The CERN Large Hadron Collider (LHC) facility is the world’s largest and most powerful particle accelerator. At the $10 billion LHC, two beams of subatomic particles called “hadrons” travel in opposite directions inside a 17-mile tunnel in the machine, accelerated to nearly the speed of light, gaining energy as they go, until they smash into each other. That smashing of atomic particles and the aftermath of what emerges from those collisions are what scientists are studying.
The use of beryllium in the beam pipe which is located at the heart of the interaction area which the subatomic particle collisions are occurring brings several benefits to the LHC:
First, the beryllium in the beam pipes allows the subatomic particles, which CERN is searching for, to pass from the vacuum to the detectors unobstructed, because of its low atomic number and low density. Those properties make beryllium the material of choice surrounding the collision region in collider particle physics experiments.
Second, beryllium’s stiffness allows it to remain dimensionally stable, even with the required ultra-high vacuum (UHV) inside.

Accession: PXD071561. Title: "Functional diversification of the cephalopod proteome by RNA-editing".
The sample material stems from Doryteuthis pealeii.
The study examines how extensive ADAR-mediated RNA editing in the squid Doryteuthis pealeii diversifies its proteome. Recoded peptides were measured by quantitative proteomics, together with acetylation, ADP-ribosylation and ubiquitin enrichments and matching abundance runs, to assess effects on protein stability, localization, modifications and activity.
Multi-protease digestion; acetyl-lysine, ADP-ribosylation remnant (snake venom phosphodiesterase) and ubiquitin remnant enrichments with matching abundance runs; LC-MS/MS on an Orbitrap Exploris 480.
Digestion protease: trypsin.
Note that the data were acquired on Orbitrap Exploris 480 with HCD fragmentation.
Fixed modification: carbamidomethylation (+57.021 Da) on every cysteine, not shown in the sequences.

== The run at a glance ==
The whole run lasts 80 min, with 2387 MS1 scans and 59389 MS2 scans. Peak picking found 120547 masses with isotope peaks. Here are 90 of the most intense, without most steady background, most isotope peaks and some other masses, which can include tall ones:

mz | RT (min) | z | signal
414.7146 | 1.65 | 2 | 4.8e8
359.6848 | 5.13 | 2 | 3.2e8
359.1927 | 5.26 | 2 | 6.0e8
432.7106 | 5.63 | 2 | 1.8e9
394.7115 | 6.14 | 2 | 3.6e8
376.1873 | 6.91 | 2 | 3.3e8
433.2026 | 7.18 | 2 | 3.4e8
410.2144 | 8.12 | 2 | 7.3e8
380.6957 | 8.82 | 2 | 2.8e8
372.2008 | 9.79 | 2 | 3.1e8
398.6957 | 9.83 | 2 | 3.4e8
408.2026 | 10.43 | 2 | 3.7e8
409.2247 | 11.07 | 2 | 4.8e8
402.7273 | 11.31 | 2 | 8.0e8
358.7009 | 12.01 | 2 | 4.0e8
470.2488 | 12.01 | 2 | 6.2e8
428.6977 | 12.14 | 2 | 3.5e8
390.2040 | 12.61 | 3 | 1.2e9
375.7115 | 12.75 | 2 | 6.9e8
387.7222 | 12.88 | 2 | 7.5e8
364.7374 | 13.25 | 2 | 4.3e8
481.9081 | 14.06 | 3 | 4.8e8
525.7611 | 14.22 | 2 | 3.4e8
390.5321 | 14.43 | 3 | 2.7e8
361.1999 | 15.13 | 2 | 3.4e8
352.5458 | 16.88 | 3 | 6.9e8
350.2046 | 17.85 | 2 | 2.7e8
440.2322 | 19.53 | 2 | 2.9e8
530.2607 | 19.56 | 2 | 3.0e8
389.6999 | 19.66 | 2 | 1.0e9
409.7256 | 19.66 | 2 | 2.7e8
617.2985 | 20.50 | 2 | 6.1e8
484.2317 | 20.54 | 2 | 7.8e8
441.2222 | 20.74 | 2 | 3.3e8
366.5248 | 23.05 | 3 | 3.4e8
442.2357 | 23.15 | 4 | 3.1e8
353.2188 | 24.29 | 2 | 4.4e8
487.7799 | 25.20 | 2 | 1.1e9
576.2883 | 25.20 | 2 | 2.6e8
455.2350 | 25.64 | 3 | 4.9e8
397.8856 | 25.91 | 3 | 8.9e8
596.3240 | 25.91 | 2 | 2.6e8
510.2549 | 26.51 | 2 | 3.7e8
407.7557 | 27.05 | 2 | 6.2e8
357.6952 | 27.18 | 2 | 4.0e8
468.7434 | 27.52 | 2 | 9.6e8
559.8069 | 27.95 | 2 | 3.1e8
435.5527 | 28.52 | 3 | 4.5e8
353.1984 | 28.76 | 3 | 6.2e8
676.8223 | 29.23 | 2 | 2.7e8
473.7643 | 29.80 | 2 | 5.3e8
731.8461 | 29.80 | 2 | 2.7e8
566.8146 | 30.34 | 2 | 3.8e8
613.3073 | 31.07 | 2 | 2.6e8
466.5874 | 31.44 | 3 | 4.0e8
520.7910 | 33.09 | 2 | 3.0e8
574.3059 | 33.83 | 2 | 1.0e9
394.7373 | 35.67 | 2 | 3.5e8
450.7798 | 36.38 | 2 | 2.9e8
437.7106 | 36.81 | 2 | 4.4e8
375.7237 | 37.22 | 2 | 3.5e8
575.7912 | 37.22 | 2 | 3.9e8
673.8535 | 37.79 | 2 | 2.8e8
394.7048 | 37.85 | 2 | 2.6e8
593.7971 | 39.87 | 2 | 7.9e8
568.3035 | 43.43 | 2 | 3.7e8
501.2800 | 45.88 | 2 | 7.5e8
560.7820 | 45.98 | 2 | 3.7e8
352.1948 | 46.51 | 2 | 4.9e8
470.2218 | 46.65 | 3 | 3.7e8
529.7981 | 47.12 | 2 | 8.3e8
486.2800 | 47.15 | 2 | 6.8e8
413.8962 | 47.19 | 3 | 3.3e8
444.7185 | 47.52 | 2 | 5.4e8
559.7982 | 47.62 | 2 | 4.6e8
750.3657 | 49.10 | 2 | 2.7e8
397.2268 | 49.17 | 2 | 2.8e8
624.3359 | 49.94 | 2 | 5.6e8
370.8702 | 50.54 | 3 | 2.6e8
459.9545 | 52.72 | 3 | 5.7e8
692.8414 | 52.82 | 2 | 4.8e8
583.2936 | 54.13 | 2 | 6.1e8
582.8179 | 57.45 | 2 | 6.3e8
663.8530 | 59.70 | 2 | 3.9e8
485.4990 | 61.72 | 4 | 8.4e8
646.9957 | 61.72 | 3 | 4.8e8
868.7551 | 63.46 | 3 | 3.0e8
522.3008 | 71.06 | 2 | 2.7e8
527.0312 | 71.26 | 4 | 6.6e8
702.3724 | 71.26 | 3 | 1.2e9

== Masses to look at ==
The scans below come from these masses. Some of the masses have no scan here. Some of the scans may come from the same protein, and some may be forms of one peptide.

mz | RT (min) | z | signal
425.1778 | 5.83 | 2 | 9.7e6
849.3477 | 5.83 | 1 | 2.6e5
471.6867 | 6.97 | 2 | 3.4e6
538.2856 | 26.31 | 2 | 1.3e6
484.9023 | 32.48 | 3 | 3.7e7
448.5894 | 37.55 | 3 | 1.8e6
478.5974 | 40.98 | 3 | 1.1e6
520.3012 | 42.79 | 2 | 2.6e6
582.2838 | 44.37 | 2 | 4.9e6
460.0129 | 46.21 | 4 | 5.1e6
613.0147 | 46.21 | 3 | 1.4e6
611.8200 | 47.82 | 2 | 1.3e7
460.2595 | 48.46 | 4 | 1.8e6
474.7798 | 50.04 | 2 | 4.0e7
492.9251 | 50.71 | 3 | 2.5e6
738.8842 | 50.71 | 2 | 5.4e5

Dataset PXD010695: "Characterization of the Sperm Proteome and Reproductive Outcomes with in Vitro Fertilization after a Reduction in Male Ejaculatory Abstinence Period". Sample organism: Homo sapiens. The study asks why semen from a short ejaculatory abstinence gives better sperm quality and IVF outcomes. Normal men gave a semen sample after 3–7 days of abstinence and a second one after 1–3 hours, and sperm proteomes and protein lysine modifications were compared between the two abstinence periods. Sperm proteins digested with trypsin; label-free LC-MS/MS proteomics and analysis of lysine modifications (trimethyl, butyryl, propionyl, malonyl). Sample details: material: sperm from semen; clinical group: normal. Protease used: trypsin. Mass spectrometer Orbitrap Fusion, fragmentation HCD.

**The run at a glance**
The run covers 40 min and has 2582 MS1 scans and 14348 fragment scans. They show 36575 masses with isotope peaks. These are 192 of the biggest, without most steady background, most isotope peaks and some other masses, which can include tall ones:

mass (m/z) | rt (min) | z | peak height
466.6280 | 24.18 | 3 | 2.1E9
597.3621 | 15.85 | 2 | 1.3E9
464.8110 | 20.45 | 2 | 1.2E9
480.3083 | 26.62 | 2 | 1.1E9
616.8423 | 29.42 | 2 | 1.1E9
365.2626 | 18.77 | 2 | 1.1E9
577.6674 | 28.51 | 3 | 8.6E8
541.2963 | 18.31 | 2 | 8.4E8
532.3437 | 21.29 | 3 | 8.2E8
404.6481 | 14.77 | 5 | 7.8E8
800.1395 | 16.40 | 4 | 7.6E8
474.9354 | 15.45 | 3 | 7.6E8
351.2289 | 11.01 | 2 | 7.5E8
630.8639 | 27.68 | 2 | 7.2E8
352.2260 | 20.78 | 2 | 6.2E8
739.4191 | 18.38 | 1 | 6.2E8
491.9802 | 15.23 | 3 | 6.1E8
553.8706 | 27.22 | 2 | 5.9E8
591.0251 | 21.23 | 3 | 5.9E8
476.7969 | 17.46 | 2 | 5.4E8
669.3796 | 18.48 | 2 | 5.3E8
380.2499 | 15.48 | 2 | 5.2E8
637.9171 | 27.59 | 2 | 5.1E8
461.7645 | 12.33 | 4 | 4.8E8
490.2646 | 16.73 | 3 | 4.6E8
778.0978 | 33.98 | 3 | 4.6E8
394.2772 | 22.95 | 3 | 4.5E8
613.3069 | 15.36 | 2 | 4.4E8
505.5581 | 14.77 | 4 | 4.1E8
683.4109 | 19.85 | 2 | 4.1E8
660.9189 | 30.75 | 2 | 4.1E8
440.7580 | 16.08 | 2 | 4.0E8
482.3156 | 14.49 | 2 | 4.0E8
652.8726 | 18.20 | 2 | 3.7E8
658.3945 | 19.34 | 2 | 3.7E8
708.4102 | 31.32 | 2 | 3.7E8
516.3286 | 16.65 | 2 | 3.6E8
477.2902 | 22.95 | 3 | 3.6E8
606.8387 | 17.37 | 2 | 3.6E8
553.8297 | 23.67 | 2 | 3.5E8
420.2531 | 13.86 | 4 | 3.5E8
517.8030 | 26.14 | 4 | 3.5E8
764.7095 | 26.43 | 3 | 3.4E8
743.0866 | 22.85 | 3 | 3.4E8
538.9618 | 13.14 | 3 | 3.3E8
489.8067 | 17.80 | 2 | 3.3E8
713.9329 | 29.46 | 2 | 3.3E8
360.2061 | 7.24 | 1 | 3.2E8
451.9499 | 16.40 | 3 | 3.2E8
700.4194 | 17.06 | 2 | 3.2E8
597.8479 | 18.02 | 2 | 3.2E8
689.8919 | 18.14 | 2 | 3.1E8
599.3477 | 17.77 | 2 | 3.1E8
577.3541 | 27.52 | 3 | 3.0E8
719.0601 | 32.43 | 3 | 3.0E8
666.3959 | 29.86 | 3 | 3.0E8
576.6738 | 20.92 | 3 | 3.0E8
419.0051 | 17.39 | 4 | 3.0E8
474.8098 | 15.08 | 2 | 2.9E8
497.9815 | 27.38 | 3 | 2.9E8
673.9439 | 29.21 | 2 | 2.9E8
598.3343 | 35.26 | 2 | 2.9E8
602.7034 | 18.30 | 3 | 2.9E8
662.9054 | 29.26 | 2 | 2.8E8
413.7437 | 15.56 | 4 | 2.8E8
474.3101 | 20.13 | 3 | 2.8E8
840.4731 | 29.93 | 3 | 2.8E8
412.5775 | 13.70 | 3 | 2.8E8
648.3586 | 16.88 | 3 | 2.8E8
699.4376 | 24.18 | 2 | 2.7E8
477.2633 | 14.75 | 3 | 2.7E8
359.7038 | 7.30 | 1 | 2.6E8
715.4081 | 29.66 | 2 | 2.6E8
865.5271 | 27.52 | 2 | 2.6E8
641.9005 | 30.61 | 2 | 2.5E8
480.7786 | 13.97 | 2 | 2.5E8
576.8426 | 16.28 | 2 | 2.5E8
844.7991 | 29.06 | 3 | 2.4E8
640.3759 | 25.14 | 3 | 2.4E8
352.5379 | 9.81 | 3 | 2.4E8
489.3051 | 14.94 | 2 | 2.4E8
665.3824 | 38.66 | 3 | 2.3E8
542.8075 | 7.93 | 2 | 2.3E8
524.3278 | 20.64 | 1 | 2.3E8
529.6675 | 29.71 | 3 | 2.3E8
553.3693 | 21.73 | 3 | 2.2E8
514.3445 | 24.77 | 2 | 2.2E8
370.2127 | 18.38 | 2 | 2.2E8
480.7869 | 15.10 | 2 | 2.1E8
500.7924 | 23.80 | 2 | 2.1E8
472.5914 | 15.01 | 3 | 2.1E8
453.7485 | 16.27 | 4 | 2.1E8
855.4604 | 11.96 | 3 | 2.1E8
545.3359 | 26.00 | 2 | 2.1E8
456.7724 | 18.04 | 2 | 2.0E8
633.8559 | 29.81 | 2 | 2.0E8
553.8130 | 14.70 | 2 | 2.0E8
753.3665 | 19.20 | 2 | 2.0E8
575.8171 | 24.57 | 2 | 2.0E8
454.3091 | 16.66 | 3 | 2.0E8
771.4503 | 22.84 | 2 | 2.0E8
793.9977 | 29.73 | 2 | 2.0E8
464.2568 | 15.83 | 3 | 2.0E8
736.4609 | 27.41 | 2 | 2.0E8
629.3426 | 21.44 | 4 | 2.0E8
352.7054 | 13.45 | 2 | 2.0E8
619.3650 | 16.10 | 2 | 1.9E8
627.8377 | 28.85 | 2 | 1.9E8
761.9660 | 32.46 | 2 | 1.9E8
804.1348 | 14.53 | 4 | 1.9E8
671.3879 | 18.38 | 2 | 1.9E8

Third, its thermal stability allows it to perform well at temperatures only a few degrees above absolute zero;
Fourth, its low atomic number keeps it from becoming radioactive with all of the radiation bombarding it, and;
Finally, its lack of magnetism allows the system of multi-pole magnets to steer and focus the particle beam without interference.
This application of a critical material underlines the essential role that critical materials are important to Europe’s economy and essential to drive future innovations in maintaining Europe’s technological leadership in a highly competitive world economy. Please see our website for even more applications where beryllium fosters innovation, advancements in science and in technology.
The beryllium beam pipe is truly the centrepiece of the experimental hardware, as it is located at the heart of the interaction area, which the subatomic particle collisions are occurring. The CMS Experiment weighs over 12,000 tons and you can see the massive scale evident by the men in the photo.